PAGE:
You can easily incorporate the posture into your fly fishing regime. For example, you can use it to facilitate a long hike to your favorite water. Simply adopt the posture while stationary and continue hiking while maintaining the posture. Further, you can readily perform the posture while in the process of fly fishing will little or no effort. In doing so you will find that repeated performance of the posture will alleviate pressure on your back. This will mitigate any back pain encountered during and after a day of fly fishing.

(7-11-19): Here’s a link to my new online school where you can learn more about the benefits of my Kata-RX for wellness – – Now For a limited time you can enroll in the first course for only $ 10. with a full 30 day money back guarantee. You can use this link to view the full curriculum and click the “enroll” button if you would like to start your class. https://kata-rx.teachable.com/p/preview-kata-as-moving-meditation

In closing, I remain, confident that you will stay on the path to “Fly fish like a Karate Master.”

Sensei John

ENDNOTES:

  1. The posture referred to in this article is elemental to performing the Kata of Goshin-Do Karate-Do. It is particularly emphasized in a Goshin-Do Karate-Do Kata called Sanchin (pronounced “Sohn-Chin”).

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A GOOD DAY OF FISHING???

16 Nov

I went fishing early this morning to clear my mind.

I wanted to placidly revisit this article. I hoped to transform a straightforward  tale of a good day spent on a river into a melody of words worthy of all who cast feathery little flies with the hope of seducing nature’s magnificent creatures to our offering. This was the result; “A good day of fishing?”

I arrived at a favorite fishing location along the Lower Salt River here in Arizona. Prior to casting, I stood upon a rock outcropping and performed my form of moving meditation, to wit: several Goshin-Do Karate Kata

The rock outcropping on top of which I performed Kata.

I performed several Kata with exotic names, Sanchin (Three Battles), Seienchin (Walk far to quell and conquer), Nami Kiribi (Cutting wave), Chinto (Crane on a rock) and Hakutsuru (White Crane). I finished. I was physically and mentally sound. This state of being reminded me of a quote by Ernest Hemingway, “All I must do now was to stay sound and good in my head until . . . I can start to work again.” (See Endnote # 1).

Being “sound and good in the head” I set about fly fishing. Then it happened. A simple mental glitch. Clarity of thought was invaded by clouds of a once slumbering sentiment awakened. In the end,  all that remained was a haunted shadow of a poem, a tanka. So, I’ll simply relay Sensei Bob’s dazzling fishing journey and leave you with the tanka. Maybe after enjoying Sensei’s Bob’s good day on a river, you can figure out the rest.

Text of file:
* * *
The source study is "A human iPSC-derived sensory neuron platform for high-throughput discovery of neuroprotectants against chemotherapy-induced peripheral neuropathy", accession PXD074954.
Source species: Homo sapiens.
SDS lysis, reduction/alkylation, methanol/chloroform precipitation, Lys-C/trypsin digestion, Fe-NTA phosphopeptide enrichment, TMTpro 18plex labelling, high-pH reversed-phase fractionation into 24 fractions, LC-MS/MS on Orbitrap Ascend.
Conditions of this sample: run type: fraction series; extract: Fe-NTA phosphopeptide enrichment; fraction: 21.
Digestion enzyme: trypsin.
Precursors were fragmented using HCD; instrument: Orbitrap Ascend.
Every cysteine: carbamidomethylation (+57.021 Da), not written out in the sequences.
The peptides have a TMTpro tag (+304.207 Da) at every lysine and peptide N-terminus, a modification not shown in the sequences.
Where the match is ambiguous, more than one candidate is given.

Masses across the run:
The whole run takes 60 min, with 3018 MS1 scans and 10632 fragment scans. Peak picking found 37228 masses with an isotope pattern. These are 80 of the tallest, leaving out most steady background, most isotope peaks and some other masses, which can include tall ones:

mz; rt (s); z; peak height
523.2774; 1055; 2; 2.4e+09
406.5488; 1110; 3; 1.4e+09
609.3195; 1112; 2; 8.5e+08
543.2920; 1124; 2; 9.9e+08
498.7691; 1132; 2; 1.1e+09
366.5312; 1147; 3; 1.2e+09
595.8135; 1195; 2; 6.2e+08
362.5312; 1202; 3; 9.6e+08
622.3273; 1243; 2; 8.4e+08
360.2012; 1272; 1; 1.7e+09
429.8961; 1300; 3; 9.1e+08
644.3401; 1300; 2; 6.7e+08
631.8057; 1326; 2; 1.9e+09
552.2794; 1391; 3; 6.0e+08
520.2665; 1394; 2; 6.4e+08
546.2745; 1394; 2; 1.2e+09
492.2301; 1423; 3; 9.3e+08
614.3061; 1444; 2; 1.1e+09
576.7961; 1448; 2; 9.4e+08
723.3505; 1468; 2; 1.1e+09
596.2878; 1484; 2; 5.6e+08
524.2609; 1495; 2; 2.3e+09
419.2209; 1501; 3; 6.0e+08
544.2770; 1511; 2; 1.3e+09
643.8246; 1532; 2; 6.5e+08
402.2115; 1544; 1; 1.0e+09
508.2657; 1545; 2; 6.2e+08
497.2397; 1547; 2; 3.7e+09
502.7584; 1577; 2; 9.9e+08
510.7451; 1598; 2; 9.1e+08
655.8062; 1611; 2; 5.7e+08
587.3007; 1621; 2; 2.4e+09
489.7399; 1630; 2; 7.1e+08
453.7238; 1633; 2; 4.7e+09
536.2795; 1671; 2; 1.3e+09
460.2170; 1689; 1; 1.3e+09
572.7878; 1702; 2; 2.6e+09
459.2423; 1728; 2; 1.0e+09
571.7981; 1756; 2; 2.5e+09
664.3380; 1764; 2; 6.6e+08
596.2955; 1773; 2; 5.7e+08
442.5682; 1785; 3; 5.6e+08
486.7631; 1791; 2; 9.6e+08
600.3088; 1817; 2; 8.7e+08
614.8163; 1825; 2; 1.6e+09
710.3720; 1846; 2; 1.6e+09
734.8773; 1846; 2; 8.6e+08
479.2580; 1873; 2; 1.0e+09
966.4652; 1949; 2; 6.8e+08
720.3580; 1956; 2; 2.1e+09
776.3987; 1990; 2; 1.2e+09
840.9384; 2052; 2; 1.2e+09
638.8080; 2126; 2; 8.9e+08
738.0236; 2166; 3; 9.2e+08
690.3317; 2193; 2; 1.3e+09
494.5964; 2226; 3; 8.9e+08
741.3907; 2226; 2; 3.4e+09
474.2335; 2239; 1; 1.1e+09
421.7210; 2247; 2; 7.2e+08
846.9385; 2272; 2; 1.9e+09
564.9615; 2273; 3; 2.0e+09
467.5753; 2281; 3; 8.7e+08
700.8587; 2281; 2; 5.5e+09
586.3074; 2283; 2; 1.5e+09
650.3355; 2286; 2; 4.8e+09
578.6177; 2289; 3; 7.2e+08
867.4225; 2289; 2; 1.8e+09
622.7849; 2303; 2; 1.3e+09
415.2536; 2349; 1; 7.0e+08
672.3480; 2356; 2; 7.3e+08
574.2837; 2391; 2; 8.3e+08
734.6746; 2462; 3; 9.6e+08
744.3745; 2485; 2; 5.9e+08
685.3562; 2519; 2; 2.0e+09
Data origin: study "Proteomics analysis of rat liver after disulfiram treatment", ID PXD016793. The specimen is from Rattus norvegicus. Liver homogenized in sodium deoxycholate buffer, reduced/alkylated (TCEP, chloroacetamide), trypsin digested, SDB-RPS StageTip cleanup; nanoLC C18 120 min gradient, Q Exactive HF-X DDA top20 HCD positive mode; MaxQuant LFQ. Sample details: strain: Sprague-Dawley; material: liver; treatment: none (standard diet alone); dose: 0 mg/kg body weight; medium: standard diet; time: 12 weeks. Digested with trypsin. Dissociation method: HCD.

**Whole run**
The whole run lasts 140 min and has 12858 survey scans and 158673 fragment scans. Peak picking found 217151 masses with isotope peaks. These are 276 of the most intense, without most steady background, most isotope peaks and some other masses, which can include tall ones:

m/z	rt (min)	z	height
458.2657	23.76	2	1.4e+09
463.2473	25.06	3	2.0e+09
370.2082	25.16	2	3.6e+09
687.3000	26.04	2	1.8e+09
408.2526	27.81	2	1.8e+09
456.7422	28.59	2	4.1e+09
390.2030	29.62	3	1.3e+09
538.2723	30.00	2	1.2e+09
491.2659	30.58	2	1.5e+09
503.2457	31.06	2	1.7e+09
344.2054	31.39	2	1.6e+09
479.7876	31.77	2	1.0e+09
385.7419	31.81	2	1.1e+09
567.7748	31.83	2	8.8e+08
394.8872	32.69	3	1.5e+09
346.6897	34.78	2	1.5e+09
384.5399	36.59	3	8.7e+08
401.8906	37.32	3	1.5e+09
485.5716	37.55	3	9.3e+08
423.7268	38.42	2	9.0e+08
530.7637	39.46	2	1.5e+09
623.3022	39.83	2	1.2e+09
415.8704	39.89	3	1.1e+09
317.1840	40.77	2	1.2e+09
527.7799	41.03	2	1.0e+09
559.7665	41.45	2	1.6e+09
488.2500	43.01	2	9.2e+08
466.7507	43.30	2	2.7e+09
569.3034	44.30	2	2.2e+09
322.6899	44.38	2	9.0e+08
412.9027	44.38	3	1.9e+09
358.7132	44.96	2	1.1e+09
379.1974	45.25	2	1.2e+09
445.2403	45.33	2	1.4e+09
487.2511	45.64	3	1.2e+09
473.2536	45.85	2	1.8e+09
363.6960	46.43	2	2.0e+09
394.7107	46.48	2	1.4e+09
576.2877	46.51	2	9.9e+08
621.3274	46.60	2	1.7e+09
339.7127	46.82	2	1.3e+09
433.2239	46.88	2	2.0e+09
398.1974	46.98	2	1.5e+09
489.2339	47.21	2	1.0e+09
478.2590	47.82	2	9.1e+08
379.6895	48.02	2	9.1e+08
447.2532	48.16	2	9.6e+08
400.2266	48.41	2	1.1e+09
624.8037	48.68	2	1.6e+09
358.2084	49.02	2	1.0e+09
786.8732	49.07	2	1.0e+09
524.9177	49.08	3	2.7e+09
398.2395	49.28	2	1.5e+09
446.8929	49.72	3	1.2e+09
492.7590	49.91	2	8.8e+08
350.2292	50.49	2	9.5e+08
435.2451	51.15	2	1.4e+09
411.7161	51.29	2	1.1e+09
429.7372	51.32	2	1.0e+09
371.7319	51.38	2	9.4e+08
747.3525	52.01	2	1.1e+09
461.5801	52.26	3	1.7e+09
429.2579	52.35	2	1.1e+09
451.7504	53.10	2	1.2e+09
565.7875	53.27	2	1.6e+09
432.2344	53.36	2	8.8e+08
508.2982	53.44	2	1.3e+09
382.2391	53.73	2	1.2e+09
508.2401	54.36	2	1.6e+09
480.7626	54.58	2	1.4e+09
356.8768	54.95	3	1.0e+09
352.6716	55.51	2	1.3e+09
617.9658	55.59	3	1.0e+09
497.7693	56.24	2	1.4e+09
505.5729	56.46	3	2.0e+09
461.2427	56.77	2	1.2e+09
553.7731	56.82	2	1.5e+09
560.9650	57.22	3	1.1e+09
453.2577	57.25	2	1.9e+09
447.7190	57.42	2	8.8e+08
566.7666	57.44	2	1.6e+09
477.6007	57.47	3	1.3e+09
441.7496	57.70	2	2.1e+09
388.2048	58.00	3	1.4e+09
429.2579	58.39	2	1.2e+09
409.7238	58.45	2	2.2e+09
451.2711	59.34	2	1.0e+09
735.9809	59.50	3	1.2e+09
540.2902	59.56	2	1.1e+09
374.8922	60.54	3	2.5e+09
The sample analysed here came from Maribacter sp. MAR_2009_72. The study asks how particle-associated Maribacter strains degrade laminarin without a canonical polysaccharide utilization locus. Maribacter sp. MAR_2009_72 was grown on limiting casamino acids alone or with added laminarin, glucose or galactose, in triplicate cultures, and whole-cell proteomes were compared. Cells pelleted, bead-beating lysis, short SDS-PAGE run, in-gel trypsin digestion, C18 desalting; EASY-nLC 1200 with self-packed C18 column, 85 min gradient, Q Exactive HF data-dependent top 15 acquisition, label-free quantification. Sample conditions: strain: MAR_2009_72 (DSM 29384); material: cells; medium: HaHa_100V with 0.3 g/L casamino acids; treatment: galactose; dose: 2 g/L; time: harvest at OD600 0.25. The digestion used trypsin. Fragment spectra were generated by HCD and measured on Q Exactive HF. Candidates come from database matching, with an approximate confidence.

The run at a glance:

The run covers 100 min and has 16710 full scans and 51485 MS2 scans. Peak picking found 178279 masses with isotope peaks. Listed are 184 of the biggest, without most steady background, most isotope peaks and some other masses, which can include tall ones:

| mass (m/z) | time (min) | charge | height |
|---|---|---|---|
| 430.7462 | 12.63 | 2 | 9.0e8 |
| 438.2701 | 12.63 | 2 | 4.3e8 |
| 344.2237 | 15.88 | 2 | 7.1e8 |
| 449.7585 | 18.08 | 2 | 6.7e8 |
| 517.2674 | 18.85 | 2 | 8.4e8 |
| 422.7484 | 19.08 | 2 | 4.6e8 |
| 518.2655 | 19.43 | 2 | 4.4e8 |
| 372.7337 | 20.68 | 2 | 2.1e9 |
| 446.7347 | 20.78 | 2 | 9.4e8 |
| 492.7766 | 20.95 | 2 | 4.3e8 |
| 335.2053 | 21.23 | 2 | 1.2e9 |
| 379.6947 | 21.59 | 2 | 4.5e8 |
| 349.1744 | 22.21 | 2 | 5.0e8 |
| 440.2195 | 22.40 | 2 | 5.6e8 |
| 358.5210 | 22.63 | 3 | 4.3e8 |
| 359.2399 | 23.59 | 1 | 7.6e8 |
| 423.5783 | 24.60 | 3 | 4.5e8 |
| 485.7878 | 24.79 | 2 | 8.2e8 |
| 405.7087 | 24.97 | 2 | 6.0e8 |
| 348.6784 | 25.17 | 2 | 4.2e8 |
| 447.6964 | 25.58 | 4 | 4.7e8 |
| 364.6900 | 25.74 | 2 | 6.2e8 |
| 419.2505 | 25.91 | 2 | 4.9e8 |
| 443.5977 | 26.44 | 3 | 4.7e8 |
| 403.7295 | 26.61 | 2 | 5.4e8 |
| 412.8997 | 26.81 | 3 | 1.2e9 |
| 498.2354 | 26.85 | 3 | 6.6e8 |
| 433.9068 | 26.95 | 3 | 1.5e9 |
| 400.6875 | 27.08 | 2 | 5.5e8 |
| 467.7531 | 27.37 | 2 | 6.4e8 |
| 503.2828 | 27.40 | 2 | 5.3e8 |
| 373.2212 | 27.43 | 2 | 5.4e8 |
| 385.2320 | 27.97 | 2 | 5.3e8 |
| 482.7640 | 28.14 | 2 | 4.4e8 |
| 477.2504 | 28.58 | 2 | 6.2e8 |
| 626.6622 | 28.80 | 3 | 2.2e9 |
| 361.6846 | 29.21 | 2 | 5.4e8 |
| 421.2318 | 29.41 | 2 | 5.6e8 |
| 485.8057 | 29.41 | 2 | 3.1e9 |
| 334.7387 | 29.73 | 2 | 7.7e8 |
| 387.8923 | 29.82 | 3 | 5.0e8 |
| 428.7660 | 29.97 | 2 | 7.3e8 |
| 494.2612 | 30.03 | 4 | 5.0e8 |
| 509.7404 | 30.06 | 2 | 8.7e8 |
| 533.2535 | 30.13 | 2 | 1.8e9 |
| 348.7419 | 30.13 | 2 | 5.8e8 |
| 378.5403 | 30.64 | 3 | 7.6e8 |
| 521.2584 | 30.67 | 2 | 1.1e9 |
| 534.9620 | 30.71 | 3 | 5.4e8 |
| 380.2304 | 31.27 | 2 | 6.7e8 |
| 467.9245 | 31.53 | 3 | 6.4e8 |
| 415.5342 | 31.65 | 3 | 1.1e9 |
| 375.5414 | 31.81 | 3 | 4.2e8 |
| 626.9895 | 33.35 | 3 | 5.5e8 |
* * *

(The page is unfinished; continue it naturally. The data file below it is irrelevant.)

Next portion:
FLY FISHING DOJO’S New Jersey Contributor, Sensei Bob had recently spent a bountiful day on the Ramapo River. He had previously fished a certain location on the river to no avail. After several visits to this unfruitful location, he once again cast into its seemingly barren depths. Drawing upon his martial arts induced tenacity and his instinctive feel for nature, he knew this location would bear fruit. This past Saturday was the day. In less than thirty minutes he had caught and released three shimmering rainbow trout. All exceeded fifteen inches in length.

One of three of Sensei Bob's magnificent rainbow trout.

Sensei’s tenacity and instinct bore fruit; it did not fail him. I know Sensei felt a sense of natural redemption. A feeling that nature inured him with the ability to enter its domain and leave fulfilled with a pure sense of satisfaction. It was a good day of fishing on the Ramapo River.

I had hoped that my own fishing sojourn would intuitively formulate the words that would breath life into Sensei Bob’s day. Words that would coalesce into phrases that would capture the essence of triumphing over frustration; eventually seducing three majestic rainbow colored trout. Those words failed me. All I was left with is this tanka.

  • On a river
  • In a barren desert
  • A trout rises; a fly is cast.
  • A fisherman recalls
  • A moment in time
  • Best left forgotten.

In closing I remain, shrouded in the cocoon of thought, perhaps to be forgotten on another day, on another river. Another “Good day of fishing?”

Sensei John

ENDNOTES:

1. Lyons, Nick, Hemingway On Fishing, (The Lyons Press, New York, NY, 2000) p. 78 excerpting “The River” as appeared in A Moveable Feast.